affair group. They sat in a row on the verandah, whatime the fond parent, pulled and patted things into place. Was anxious to get to work, needs must the mother borrow a comb from a passing boy and get to work frizzing up their hair, despite my exspostulations, she continued frizzing fiddling until she considered they looked their best. The work was "dud" half the village had come round to look on, whatime poultry and cats fooled round my legs. The wee mites "sat" we;; or rather stood, one of the little victims looked very weary by the time I had finished with her, stood for an hour and half with five minute rests. Weather fine all day.
15th Hell of a night, wind screamed, howled and moaned, thunder crashed, rain pounding on roof, made a fair bid to outnoise the thunder. Pressure of this weight on the roof must have been enormous. No sleep, at dawn; two cocks crowed under my bed, pigs squealed and rioted,
MAY 15. Although am in one of the back blocks of the world, escape noise, I cannot. Both day and night is one riot, in the villages, howling piccaninnies chatterfercation of natives, at A & L, native jabbered, comixed with divers other household noises, including the rioting of domestic and farm animals. Following is a dissertation of a native concerning myself, as told to one, David a pearler. "What fashion belong im this one Dim, Dim Taubada? e come long village with bokis (box) e look long (at) cocoanut, take altogether something like hair belong im (paint brush) e put im water, red an altogether something long board (palette) make em gini gini long board, quick time e make look cocoanut like read, I never see fashion all same in long new Guinea, e get em papier, all same I look e make em tau " (boy). Visit three small villages. Kaulas, Kanabaruka, Kaola. Not up to much, but track rather pretty,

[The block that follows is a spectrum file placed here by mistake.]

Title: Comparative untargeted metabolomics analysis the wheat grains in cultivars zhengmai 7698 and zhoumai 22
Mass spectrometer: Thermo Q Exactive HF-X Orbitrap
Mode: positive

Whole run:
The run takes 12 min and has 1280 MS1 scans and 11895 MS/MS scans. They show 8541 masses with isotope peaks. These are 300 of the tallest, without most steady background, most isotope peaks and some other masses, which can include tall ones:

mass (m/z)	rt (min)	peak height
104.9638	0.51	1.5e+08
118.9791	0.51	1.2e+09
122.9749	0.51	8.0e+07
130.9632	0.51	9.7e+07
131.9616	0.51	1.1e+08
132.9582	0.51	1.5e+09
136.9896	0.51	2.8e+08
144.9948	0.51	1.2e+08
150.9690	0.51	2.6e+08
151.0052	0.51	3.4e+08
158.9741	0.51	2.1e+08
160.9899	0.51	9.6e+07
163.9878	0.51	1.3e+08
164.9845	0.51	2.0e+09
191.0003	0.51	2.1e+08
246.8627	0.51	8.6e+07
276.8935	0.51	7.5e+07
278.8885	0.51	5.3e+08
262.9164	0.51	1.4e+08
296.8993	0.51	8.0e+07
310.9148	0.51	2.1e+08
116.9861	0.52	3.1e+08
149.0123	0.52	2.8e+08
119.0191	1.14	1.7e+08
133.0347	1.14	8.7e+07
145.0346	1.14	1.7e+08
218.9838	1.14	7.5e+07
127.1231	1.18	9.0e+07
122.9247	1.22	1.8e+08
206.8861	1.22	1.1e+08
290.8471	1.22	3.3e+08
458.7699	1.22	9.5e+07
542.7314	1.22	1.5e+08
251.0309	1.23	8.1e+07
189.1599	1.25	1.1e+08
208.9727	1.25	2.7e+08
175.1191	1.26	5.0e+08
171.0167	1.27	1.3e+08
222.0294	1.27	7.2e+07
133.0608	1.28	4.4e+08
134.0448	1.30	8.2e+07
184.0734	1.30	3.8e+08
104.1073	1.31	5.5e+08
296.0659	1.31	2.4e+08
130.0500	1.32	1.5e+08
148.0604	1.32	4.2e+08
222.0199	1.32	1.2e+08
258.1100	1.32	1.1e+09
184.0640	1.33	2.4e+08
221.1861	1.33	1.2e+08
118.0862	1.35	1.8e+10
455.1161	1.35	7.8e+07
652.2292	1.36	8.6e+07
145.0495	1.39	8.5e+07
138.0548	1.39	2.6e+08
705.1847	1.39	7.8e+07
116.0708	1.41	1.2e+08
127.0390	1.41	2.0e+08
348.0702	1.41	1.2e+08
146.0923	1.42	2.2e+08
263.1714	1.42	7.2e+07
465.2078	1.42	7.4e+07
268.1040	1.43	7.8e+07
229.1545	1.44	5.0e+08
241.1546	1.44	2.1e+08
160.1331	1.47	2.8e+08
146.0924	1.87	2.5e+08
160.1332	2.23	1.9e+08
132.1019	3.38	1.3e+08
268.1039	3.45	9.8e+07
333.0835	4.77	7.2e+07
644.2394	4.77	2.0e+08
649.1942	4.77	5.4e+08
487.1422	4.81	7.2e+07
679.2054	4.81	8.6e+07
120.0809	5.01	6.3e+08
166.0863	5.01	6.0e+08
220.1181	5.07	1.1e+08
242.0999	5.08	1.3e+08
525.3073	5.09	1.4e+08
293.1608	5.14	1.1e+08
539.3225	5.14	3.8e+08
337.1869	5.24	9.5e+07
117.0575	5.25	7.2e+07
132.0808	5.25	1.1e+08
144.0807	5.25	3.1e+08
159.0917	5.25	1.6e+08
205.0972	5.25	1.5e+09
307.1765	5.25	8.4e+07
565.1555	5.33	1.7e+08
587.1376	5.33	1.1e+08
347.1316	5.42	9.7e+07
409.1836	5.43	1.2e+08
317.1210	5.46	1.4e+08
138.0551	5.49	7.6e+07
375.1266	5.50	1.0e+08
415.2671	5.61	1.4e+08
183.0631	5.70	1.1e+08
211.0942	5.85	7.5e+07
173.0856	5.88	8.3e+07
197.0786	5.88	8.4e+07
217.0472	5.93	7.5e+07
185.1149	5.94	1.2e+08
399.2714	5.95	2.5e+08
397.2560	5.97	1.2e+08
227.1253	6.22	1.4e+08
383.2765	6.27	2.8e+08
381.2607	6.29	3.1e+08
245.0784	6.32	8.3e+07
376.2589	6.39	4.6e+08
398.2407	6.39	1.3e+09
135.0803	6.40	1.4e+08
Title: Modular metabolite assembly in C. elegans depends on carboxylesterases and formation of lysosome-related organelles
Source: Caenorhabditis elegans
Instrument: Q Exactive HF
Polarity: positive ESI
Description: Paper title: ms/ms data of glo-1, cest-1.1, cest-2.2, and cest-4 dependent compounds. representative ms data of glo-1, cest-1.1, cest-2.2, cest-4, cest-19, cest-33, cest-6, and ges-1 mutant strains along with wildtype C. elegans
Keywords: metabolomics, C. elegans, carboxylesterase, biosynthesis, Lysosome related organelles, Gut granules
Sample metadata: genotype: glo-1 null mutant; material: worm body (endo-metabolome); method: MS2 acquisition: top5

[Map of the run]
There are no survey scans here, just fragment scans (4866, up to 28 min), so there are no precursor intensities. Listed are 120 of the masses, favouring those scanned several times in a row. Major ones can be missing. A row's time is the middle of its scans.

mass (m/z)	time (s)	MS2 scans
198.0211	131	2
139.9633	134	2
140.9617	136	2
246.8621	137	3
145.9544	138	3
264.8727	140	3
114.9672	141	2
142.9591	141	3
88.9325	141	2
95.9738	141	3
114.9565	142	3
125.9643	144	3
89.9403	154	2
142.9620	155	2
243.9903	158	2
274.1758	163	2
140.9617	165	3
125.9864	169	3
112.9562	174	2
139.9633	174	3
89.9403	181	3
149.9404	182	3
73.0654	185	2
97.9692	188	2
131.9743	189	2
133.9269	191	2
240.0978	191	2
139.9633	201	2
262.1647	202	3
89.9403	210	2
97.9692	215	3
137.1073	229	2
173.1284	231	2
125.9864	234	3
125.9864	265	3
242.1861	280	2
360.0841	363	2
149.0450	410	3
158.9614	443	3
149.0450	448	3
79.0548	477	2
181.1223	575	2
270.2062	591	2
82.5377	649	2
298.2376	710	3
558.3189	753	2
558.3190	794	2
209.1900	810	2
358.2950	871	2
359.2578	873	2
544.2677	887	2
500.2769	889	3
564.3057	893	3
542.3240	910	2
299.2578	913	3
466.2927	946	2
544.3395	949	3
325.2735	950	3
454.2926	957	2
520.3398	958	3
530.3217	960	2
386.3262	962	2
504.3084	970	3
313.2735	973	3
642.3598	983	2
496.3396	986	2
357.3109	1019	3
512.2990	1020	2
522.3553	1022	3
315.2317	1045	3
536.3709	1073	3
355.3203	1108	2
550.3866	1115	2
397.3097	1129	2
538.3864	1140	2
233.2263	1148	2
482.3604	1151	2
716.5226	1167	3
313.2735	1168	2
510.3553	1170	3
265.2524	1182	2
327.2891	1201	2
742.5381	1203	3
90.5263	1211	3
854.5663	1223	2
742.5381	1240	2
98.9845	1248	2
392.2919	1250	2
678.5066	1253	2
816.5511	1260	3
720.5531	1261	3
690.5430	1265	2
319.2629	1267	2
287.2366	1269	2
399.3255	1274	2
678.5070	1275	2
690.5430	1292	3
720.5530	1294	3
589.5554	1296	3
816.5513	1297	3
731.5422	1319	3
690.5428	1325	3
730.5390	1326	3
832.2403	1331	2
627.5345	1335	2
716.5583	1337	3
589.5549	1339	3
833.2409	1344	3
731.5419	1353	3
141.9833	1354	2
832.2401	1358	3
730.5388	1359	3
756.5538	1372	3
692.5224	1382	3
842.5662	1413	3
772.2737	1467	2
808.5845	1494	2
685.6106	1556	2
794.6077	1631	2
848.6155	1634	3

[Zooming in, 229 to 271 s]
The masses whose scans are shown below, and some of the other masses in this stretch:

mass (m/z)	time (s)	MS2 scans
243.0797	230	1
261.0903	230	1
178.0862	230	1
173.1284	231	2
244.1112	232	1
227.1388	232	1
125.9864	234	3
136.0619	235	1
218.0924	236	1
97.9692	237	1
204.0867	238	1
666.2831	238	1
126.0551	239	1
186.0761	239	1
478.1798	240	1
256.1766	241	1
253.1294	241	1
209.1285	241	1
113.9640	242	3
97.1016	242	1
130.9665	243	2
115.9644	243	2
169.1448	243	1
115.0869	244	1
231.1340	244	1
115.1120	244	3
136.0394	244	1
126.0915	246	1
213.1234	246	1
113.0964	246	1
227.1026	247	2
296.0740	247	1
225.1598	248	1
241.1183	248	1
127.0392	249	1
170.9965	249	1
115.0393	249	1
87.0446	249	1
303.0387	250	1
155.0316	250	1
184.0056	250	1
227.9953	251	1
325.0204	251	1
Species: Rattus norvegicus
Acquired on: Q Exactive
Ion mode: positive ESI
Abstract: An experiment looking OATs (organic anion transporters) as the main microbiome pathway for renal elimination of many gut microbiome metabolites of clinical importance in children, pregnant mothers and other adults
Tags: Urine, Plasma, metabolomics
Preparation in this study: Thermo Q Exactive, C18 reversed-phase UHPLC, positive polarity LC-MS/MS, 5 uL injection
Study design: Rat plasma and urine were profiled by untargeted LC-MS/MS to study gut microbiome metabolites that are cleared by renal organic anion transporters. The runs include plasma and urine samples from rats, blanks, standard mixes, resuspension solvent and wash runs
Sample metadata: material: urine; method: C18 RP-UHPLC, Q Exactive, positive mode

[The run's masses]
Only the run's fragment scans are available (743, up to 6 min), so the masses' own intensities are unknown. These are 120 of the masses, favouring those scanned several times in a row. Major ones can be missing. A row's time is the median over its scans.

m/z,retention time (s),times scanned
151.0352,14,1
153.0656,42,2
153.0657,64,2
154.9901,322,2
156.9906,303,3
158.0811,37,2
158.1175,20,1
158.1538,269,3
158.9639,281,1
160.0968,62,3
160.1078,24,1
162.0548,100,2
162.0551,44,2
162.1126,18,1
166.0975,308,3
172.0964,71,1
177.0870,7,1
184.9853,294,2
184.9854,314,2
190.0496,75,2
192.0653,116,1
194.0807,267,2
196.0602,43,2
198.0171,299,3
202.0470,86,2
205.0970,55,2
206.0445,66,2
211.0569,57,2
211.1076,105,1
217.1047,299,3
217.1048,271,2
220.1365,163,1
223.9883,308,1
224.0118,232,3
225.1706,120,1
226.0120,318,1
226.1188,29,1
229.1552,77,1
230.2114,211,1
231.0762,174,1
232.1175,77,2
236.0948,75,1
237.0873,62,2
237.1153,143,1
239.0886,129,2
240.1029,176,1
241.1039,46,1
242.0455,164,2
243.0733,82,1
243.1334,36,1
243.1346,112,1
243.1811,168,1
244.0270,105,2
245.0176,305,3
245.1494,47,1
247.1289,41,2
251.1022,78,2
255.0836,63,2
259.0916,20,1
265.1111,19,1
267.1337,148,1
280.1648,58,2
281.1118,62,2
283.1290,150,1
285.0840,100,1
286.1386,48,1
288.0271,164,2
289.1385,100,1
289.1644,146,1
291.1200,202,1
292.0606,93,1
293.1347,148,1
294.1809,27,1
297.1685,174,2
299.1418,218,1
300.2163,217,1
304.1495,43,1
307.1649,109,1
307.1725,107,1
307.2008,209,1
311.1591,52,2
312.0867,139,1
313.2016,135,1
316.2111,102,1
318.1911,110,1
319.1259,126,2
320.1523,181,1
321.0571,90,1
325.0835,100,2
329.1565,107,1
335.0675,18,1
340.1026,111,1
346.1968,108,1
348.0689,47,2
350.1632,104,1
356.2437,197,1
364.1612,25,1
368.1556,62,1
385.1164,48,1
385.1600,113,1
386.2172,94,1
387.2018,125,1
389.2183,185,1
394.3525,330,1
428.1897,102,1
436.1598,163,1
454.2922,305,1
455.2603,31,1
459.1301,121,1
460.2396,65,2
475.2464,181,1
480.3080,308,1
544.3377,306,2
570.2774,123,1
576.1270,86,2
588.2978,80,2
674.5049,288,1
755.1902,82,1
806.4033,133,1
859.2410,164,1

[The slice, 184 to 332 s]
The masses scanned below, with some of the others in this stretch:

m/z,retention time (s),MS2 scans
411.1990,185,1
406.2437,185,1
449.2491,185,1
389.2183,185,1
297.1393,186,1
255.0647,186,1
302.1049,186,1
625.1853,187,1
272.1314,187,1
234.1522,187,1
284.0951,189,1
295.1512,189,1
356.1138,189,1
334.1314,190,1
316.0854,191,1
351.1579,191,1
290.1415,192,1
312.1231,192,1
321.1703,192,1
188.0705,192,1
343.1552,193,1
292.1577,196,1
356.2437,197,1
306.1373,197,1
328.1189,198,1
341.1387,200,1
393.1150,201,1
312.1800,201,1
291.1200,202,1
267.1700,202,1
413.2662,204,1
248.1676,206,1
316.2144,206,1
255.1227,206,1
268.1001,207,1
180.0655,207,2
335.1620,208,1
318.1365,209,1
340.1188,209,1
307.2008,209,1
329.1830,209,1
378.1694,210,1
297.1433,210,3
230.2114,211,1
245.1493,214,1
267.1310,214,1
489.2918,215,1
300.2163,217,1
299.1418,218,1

showe weather showery, sunset rather good, but have seen better. Finding it extremely difficult to school myself to make necessary but dull detail studies, before leaving the country want to get as complete collection as possible, aslo also to know my subject so thoroughly, that can play about when on to large canvas: Landscape does not compose well, have not yet been able to paint a subject exactly as seen owing to poor composition.
16th Piccaninnie studies Sinabata. Unquestionably these people are very fond of their piccaninnies always amusing them and taking them for walk about. See quaint toy canoe arrange to "Trade" same whereupon the owner, a vivila of some forty years of age collected about a dozen companions and heading the procession toy in hand made for the house. Upon arrival all ask to see ginigini (drawings) though tired have not heart to refuse their request, they were immensely impressed all talked at once and pointed out divers details, whatime P vivila put on superior airs, puffed at a cigarette and endevoured to look as thought quite accustomed to ginigini (drawings) weather fine. Trouble with my sight, mainly through lack of sleep, I fancy. To Sinabata where give boy tabac to get me two boys to carry my kit to Gausowita, an hour later per medium of a vivila, sent back the tabac with message "they no want go, altogether long work long garden" which is Papuan tact, for, - we are not damn will going to take your kit. Auerbech, a trader, has so spoilt these villagers, that they have become besotted with Tabac, will not work either for themselves or anyone else, withal are filled with self importance, owing to the fact that A lives like a pig, permits is native woman to knock him about, and puts up with contumely in order to get peace out of the natives, tells them withal he is a great man in Dim Dim (